Dual Innervation

Human anatomy > Autonomic Nervous System > Dual Innervation

The homeostatic ability of the body, which involves the internal balance of the human system, is dependent on dual innervations. Without this system, the body will not function properly. How do dual innervations work and what is their significance in the body?

Dual innervations

These are innervations affected by two systems, the parasympathetic and sympathetic nerve systems. They are both present in some organs because of the variety of functions that the organs have to perform. Both systems are anti-thesis to each other; their functions are opposites but exist in synergism with the body’s health and wellness. The parasympathetic nervous system is responsible for the “rest and digest” function of the body, while the sympathetic nervous system is responsible for the “fight or flight” function. The neurons of these two systems both exist in organs and act as the homeostatic basis of physiologic responses. Here are some specific examples of dual innervations.

Cooperative dual innervations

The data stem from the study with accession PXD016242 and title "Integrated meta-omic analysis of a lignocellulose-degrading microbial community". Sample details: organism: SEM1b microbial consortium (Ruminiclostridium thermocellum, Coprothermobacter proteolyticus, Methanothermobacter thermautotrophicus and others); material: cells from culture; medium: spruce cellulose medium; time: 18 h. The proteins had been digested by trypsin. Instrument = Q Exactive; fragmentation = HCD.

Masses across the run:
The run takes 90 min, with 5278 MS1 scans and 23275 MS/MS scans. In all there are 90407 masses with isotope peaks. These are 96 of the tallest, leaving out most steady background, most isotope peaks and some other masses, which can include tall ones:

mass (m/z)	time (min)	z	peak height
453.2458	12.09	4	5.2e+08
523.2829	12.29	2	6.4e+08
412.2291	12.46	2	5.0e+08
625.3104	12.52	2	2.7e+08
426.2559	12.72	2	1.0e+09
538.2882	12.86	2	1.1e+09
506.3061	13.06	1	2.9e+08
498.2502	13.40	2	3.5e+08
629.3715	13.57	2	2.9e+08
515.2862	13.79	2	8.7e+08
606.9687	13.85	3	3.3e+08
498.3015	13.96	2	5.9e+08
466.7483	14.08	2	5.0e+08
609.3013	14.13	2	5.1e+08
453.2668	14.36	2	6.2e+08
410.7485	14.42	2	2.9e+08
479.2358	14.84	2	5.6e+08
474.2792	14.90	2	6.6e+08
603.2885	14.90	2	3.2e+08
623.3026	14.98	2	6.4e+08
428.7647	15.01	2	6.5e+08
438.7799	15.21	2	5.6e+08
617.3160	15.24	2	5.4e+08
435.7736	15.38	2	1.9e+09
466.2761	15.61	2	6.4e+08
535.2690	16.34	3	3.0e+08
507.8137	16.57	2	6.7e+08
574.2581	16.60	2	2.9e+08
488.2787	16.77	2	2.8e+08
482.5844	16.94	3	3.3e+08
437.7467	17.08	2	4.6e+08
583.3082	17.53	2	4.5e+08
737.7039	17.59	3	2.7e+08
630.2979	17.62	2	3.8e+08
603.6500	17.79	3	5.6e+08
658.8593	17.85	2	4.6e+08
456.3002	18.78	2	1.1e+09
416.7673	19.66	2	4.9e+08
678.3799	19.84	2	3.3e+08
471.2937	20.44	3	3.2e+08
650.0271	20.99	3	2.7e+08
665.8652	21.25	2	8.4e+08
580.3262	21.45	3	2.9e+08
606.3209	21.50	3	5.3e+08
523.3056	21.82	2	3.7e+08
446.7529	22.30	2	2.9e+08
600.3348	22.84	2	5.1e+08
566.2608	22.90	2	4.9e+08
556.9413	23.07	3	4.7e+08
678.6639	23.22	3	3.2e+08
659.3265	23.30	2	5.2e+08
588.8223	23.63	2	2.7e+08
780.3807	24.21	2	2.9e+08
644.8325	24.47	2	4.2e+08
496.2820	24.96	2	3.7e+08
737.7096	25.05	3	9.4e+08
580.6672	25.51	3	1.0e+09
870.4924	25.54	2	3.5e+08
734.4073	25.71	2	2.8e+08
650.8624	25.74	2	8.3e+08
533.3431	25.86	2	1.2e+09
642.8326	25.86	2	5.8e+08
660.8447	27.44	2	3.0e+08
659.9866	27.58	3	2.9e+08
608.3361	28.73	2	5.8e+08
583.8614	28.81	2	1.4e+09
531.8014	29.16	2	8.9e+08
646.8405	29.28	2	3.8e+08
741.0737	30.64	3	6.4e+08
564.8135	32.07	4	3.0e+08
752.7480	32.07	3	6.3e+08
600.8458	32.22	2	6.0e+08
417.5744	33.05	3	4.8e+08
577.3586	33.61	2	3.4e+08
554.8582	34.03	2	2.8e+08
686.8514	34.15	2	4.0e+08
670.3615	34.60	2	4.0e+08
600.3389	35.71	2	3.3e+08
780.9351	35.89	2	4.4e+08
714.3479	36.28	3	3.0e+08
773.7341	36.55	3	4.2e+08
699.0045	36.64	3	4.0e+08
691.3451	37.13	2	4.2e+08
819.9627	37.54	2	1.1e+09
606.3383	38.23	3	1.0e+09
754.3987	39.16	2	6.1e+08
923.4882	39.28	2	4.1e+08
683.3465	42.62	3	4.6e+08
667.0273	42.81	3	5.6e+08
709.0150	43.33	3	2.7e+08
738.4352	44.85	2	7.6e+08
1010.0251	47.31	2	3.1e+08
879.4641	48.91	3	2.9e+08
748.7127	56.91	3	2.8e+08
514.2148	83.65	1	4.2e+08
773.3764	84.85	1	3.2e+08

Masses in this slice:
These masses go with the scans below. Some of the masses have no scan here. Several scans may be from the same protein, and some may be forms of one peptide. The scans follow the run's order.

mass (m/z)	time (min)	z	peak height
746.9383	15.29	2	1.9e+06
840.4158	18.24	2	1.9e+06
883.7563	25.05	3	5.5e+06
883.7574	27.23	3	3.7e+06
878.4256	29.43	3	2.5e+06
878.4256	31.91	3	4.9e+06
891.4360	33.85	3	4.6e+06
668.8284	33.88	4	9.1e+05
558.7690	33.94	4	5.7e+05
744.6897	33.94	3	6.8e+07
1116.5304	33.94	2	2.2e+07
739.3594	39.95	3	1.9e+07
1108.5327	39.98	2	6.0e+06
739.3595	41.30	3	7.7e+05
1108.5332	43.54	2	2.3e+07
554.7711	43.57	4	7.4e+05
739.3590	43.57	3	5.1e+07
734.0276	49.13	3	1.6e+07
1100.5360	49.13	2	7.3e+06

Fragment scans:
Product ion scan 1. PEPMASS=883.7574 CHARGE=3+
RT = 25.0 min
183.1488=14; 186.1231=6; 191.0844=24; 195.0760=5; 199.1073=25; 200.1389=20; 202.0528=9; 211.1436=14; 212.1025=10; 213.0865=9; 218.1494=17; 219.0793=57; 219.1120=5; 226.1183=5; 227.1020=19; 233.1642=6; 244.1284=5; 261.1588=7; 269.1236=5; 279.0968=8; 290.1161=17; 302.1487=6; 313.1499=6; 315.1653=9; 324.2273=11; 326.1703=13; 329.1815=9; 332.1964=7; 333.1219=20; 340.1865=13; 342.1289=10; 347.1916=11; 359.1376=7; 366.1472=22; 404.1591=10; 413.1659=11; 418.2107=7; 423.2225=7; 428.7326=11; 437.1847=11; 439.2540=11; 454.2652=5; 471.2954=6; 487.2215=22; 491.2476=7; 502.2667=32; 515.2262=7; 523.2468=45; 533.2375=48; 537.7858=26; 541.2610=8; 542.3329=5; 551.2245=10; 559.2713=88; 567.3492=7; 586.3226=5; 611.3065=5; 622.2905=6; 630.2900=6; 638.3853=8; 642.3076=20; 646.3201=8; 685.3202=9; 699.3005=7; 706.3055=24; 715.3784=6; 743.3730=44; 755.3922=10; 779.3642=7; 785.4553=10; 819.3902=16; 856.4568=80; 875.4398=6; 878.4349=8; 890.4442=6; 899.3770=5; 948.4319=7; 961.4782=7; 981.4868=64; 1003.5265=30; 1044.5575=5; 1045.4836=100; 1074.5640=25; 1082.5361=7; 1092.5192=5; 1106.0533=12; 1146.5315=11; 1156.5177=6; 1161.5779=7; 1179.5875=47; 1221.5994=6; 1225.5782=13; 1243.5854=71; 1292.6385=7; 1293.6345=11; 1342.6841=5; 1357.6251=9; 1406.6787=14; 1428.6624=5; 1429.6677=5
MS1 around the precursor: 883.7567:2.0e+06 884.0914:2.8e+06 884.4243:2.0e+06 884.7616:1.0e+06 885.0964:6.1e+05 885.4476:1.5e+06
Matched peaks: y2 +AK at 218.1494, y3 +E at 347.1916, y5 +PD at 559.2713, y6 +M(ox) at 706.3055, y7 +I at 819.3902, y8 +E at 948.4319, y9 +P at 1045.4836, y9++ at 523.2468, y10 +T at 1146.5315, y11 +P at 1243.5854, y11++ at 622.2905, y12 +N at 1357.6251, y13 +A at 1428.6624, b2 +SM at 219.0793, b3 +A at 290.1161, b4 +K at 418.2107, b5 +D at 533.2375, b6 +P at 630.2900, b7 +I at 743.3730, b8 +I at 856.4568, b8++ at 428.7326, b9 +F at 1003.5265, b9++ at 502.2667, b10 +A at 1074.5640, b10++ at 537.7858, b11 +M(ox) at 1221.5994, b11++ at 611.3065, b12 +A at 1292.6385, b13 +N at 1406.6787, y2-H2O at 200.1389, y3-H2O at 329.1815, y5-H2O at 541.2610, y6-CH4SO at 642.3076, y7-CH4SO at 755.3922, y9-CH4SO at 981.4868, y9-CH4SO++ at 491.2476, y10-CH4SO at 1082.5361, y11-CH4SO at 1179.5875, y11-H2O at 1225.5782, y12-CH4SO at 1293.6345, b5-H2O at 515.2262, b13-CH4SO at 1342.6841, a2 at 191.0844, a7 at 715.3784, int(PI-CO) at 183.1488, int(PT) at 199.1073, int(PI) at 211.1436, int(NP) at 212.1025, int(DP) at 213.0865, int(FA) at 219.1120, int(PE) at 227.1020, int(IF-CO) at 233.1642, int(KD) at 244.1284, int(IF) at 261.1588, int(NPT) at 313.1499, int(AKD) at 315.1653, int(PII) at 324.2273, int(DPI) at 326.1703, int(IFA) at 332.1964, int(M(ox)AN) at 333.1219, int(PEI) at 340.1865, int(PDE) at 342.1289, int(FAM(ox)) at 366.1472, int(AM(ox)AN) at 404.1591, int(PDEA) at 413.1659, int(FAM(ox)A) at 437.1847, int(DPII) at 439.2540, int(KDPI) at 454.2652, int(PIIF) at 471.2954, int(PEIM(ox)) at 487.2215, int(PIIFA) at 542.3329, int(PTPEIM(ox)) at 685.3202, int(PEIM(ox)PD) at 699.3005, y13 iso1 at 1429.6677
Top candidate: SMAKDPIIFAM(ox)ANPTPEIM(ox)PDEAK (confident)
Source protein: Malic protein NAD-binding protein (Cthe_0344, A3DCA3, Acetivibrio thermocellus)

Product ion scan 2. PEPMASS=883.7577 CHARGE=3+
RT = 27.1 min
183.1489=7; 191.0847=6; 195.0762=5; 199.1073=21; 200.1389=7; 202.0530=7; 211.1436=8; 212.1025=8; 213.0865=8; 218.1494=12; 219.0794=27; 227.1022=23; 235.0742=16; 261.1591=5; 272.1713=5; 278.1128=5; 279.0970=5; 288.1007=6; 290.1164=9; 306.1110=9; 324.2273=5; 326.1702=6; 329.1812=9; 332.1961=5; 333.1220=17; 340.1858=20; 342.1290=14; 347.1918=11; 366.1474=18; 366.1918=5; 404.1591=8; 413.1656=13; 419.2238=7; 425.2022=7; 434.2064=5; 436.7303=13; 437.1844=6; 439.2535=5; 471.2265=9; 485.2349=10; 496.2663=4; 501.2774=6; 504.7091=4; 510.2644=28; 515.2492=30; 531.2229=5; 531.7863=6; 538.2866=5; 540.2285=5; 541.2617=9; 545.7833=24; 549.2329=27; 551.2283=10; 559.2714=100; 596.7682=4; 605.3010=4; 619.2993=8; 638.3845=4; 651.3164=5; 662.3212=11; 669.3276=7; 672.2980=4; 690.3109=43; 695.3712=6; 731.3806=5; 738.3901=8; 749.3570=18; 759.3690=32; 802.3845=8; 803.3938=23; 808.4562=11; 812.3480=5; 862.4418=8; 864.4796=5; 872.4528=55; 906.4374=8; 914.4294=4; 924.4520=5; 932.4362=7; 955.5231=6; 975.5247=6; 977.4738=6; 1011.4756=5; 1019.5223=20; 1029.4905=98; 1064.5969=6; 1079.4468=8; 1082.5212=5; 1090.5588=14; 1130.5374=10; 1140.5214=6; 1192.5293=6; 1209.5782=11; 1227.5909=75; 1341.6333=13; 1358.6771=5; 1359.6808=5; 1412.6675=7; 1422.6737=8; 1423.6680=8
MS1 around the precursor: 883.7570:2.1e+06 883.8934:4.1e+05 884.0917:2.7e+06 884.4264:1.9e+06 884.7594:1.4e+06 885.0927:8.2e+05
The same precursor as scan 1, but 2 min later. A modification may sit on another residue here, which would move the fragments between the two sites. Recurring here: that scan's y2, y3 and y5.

Cooperative dual innervations involve both sympathetic and parasympathetic nerve fibers working together to produce a response. One specific example is in coitus, wherein both female and male are aroused with the help of the sympathetic neurons. The act is then concluded in an orgasm, which involves your parasympathetic neurons. Both nerve fibers acted as one and cooperated to produce the sexual gratification of the couple. 

Antagonistic dual innervations

These types of innervations are demonstrated perfectly by the increase and decrease of the heartbeat. The heartbeat can increase higher than 80 beats per minute or bpm and lower than 60 beats per minute. The specific part of the heart that employs dual innervations is the sinoatrial node or SA node. This SA node functions as the pacemaker of the heart by the production of action potentials more quickly than other parts of the heart. The SA node, due to its voltage-gated calcium channels, stimulates the rest of the organ to respond.

Complementary Dual Innervations

These are dual innervations caused by the parasympathetic and sympathetic divisions that complement each other. The process of digestion demonstrates this perfectly. While the parasympathetic neurons initiate the production of salivary enzymes to start digestion of foodstuff in the mouth, the sympathetic neurons, in turn, transmit this message and the other digestive processes occur simultaneously. This action enhances the effects of the parasympathetic nerve cells. They complemented each other’s functions.

These are important types of dual innervations found in one organ in order for the body to function properly.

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